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St. Hyacinth and the Tree of Life PDF Print E-mail
Written by Sherry   
Monday, 23 May 2011 07:50

The modesty of the Dominicans I’ve been working with all these years astounds me.  It turns out that working miracles and raising the dead is an OP thang.

Or so says the author of Saints Who Raise the Dead who wrote a chapter dedicated to three Dominican missionaries who are credited with a hundred miracles of raising the dead between them: St. Hyacinth, St. Vincent Ferrar, and St. Louis Betrand.

I have to admit that, in the past, I’ve had to suppress a giggle when I’ve met Dominicans who have taken some version of the name Hyacinth.  It sounds much better in Spanish – San Jacinto – and towns all over the Spanish speaking world have been named for our wonder-working saint.  But Hyacinth?  How did we get there from the Polish: Jacek Odrow???  Good thing he is too busy enjoying the Beatific Vision to worry about such small humiliations.

However lame his name in English, St. Hyacinth was anything but lame in real life.  He began briskly enough by witnessing St. Dominican raising a dead man in Rome (the nephew of Cardinal Stephen) and then received the habit from the saint’s hands.  Hyacinth then began his missionary journeys and brought the Order to Poland and Kiev where he was regarded as the Polish St. Dominic.  The papal bull of his canonization (1594) declared that the miracles he worked were "almost countless".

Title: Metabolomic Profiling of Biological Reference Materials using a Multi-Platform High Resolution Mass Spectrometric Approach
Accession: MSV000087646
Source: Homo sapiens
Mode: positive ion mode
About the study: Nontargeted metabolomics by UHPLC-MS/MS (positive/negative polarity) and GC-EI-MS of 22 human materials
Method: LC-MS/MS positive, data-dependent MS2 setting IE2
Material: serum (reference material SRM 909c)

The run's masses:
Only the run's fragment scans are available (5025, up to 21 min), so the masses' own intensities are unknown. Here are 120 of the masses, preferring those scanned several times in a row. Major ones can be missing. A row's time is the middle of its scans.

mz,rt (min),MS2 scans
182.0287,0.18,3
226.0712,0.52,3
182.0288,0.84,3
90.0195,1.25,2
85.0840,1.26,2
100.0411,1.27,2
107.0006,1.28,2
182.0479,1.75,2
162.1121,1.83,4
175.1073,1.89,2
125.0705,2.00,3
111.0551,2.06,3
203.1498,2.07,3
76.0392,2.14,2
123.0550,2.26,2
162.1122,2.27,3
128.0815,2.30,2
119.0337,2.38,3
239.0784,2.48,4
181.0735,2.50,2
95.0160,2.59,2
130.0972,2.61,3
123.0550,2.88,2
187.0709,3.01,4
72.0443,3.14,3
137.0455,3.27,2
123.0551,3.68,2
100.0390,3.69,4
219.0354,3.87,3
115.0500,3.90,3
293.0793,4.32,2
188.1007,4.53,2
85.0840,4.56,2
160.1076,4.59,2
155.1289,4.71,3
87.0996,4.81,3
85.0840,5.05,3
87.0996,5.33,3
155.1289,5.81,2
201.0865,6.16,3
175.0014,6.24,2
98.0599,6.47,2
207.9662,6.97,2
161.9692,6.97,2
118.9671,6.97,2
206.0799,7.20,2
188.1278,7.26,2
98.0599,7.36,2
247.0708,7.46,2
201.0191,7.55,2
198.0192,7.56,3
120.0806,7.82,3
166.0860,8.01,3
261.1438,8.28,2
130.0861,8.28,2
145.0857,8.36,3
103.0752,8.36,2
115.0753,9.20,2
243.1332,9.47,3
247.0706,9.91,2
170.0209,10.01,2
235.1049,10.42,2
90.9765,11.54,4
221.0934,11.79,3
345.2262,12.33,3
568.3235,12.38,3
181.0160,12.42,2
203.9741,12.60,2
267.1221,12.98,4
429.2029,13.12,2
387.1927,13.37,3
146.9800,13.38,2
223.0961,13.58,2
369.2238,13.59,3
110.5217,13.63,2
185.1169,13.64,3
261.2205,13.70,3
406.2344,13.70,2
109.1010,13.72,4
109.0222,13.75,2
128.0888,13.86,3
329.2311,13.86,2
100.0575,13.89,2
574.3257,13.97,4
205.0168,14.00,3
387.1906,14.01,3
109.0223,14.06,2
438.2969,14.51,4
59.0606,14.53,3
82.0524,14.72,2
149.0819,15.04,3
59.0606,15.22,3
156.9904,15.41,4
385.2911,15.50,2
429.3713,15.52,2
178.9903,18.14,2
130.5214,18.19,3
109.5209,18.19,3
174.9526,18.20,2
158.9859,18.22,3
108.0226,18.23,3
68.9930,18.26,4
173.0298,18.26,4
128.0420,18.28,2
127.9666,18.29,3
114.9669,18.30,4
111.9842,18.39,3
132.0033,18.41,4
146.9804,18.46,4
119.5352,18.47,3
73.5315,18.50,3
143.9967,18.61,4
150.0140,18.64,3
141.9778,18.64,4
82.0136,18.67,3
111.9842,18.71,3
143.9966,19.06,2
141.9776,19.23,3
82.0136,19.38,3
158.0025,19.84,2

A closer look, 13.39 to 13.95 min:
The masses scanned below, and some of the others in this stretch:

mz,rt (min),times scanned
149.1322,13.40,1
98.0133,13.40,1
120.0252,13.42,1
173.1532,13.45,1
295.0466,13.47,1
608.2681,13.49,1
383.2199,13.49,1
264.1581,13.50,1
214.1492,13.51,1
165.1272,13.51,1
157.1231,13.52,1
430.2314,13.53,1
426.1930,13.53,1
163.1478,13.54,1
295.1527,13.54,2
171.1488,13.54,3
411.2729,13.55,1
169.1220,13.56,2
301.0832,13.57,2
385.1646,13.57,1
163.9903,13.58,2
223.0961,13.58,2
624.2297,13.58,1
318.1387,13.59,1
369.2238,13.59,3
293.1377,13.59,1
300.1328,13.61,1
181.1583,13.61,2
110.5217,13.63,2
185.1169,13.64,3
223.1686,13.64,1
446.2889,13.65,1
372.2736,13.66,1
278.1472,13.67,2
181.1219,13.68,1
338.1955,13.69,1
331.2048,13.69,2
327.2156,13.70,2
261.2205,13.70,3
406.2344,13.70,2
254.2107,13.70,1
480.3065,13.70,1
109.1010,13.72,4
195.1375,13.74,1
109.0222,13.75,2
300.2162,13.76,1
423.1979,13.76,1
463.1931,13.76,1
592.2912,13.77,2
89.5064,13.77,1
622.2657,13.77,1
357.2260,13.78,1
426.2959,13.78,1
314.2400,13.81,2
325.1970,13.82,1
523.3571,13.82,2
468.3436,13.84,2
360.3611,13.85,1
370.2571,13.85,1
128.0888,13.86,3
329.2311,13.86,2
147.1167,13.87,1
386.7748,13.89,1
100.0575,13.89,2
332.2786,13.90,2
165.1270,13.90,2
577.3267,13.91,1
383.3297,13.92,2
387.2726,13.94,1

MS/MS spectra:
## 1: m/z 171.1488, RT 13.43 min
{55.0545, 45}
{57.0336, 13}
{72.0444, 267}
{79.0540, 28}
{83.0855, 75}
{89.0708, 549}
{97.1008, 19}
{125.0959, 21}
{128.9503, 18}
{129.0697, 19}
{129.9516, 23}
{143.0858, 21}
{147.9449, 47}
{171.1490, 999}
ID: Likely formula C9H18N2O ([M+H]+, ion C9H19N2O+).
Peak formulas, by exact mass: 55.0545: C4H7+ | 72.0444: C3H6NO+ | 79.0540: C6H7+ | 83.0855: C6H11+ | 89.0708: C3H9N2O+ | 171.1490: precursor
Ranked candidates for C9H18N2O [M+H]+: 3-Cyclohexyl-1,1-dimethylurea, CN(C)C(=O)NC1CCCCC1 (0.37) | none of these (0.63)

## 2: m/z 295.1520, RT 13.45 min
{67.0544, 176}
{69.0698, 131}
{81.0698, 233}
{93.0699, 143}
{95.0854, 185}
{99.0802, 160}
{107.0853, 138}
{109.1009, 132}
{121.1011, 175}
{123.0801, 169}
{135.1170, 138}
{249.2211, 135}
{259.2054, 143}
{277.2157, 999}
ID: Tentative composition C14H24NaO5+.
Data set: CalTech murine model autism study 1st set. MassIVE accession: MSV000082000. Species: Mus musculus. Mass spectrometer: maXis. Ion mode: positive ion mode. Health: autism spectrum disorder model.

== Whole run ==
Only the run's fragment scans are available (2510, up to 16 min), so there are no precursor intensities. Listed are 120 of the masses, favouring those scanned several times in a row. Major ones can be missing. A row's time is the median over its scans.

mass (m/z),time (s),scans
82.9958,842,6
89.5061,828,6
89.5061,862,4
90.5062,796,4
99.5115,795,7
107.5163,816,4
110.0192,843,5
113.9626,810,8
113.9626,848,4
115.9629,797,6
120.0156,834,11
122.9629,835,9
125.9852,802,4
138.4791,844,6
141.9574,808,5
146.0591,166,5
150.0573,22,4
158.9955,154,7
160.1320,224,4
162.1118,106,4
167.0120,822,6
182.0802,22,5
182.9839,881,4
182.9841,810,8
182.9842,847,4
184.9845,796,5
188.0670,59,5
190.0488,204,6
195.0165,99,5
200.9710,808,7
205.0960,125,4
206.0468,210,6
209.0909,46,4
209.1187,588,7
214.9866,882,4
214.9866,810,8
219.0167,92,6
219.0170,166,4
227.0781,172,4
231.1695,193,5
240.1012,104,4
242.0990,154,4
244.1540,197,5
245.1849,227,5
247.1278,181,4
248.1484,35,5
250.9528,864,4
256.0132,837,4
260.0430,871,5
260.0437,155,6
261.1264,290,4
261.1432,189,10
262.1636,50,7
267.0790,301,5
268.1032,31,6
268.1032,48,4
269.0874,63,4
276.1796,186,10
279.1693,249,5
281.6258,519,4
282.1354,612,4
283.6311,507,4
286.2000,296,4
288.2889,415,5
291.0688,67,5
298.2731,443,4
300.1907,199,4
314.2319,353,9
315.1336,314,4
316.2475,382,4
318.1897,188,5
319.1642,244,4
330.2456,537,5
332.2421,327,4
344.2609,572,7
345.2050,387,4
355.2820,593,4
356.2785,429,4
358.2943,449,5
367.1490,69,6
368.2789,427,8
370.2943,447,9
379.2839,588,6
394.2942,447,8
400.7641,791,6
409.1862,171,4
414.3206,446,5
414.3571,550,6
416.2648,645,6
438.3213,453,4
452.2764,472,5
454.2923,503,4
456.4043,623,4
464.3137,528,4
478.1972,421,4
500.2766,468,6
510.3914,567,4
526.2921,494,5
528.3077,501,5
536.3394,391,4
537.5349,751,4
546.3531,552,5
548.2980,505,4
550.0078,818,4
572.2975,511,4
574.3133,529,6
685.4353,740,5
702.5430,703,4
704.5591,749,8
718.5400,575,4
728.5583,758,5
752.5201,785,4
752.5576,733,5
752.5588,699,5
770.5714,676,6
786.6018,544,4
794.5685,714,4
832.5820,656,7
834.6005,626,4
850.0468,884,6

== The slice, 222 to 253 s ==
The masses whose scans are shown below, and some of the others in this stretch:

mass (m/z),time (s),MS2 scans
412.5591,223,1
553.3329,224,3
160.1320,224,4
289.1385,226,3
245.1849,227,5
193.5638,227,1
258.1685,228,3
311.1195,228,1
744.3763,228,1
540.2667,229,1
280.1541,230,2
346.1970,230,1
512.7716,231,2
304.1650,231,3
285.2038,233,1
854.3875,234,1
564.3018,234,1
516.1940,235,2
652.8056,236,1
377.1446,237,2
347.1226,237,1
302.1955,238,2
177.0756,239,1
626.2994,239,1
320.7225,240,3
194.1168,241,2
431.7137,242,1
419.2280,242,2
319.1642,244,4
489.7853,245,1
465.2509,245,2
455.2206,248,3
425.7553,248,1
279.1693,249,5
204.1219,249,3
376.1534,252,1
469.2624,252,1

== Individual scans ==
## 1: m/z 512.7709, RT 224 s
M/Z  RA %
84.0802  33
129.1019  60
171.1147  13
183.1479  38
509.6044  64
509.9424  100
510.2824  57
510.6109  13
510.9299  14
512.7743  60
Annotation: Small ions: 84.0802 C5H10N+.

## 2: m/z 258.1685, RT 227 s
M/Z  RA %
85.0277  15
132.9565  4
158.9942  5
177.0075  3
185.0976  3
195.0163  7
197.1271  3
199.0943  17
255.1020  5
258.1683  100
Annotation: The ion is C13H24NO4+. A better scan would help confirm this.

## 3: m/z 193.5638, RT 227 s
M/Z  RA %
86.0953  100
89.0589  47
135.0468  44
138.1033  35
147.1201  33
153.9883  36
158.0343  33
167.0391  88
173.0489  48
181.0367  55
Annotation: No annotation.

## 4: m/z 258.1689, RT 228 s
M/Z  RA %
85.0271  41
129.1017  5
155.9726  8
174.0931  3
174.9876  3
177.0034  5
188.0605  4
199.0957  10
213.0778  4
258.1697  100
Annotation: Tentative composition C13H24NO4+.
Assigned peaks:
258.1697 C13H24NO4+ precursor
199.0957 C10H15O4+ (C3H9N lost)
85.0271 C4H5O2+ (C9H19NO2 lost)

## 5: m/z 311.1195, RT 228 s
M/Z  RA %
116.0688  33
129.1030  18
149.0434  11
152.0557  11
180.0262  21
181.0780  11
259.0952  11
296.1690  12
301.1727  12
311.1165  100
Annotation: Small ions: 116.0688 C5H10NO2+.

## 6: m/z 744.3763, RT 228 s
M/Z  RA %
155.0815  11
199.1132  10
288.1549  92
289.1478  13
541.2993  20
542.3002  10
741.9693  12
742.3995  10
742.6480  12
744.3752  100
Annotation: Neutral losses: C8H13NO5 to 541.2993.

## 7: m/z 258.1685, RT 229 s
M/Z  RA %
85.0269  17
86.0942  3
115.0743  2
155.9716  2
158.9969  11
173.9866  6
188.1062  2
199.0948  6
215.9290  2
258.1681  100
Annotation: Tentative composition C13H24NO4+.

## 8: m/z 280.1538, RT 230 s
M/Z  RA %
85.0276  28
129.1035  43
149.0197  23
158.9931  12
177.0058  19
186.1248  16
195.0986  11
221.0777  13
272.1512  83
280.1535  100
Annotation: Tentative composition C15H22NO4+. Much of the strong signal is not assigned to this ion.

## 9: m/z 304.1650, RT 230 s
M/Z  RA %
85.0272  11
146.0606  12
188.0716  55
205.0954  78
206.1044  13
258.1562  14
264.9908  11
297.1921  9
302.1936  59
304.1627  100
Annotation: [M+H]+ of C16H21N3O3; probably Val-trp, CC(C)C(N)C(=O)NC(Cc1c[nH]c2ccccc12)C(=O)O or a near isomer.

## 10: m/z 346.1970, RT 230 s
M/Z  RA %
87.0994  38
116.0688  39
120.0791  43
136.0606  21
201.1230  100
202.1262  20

1240 was a bad year to be in Kiev, then one of the largest cities in Europe.  The Mongol-Tartar army besieged and then destroyed Kiev.  One of Hyacinth’s most famous miracles is connected with the attack on a Kievian monastery. Hyacinth was about to save a Monstrance (or possibly a Ciborium it is unknown exactly which one) containing the Blessed Sacrament when he heard the voice of the Blessed Virgin Mary asking him to take her too. So he decided to take also the statue of the Holy Virgin. Despite the fact that it weighed far more than he could normally lift, it became miraculously weightless. Thus he saved both the Blessed Sacrament and the statue of Our Lady. For that reason the saint is usually shown holding these two items.

I was blessed to spend a few days in Gdansk, Poland last summer with my friends, the Curps.  It turned out that we were there during the annual feast of St. Dominic which is celebrated city-wide.  The local Dominican Church was showing the relics of St. Hyacinth including what is believed to be the statue of Our Lady that Hyacinth carried out of burning Kiev.  I had long talks with a local Dominican, who spoke English, and who was clearly skeptical.   Whatever the history of the statue, I was enchanted and got some a great picture.  (But the great picture insists on being transfered to the blog upside down.  So here's the not so great picture.  The mysterious things behind are a reflection of the church, the arm of St. Hyacinth from a painting behind the relics, and my own shadow as I took the picture.)

The statue shows a small but adult Jesus hanging on the tree of life (not a cross) and handing a fruit – the salvific fruit of his redemptive self-giving – to another Jesus, who is clearly Lord of the Universe and who is being held by a much larger, gracefully draped Virgin.   What a fantastic image of the cosmos-altering power of Resurrection that we celebrate during the Easter season!

 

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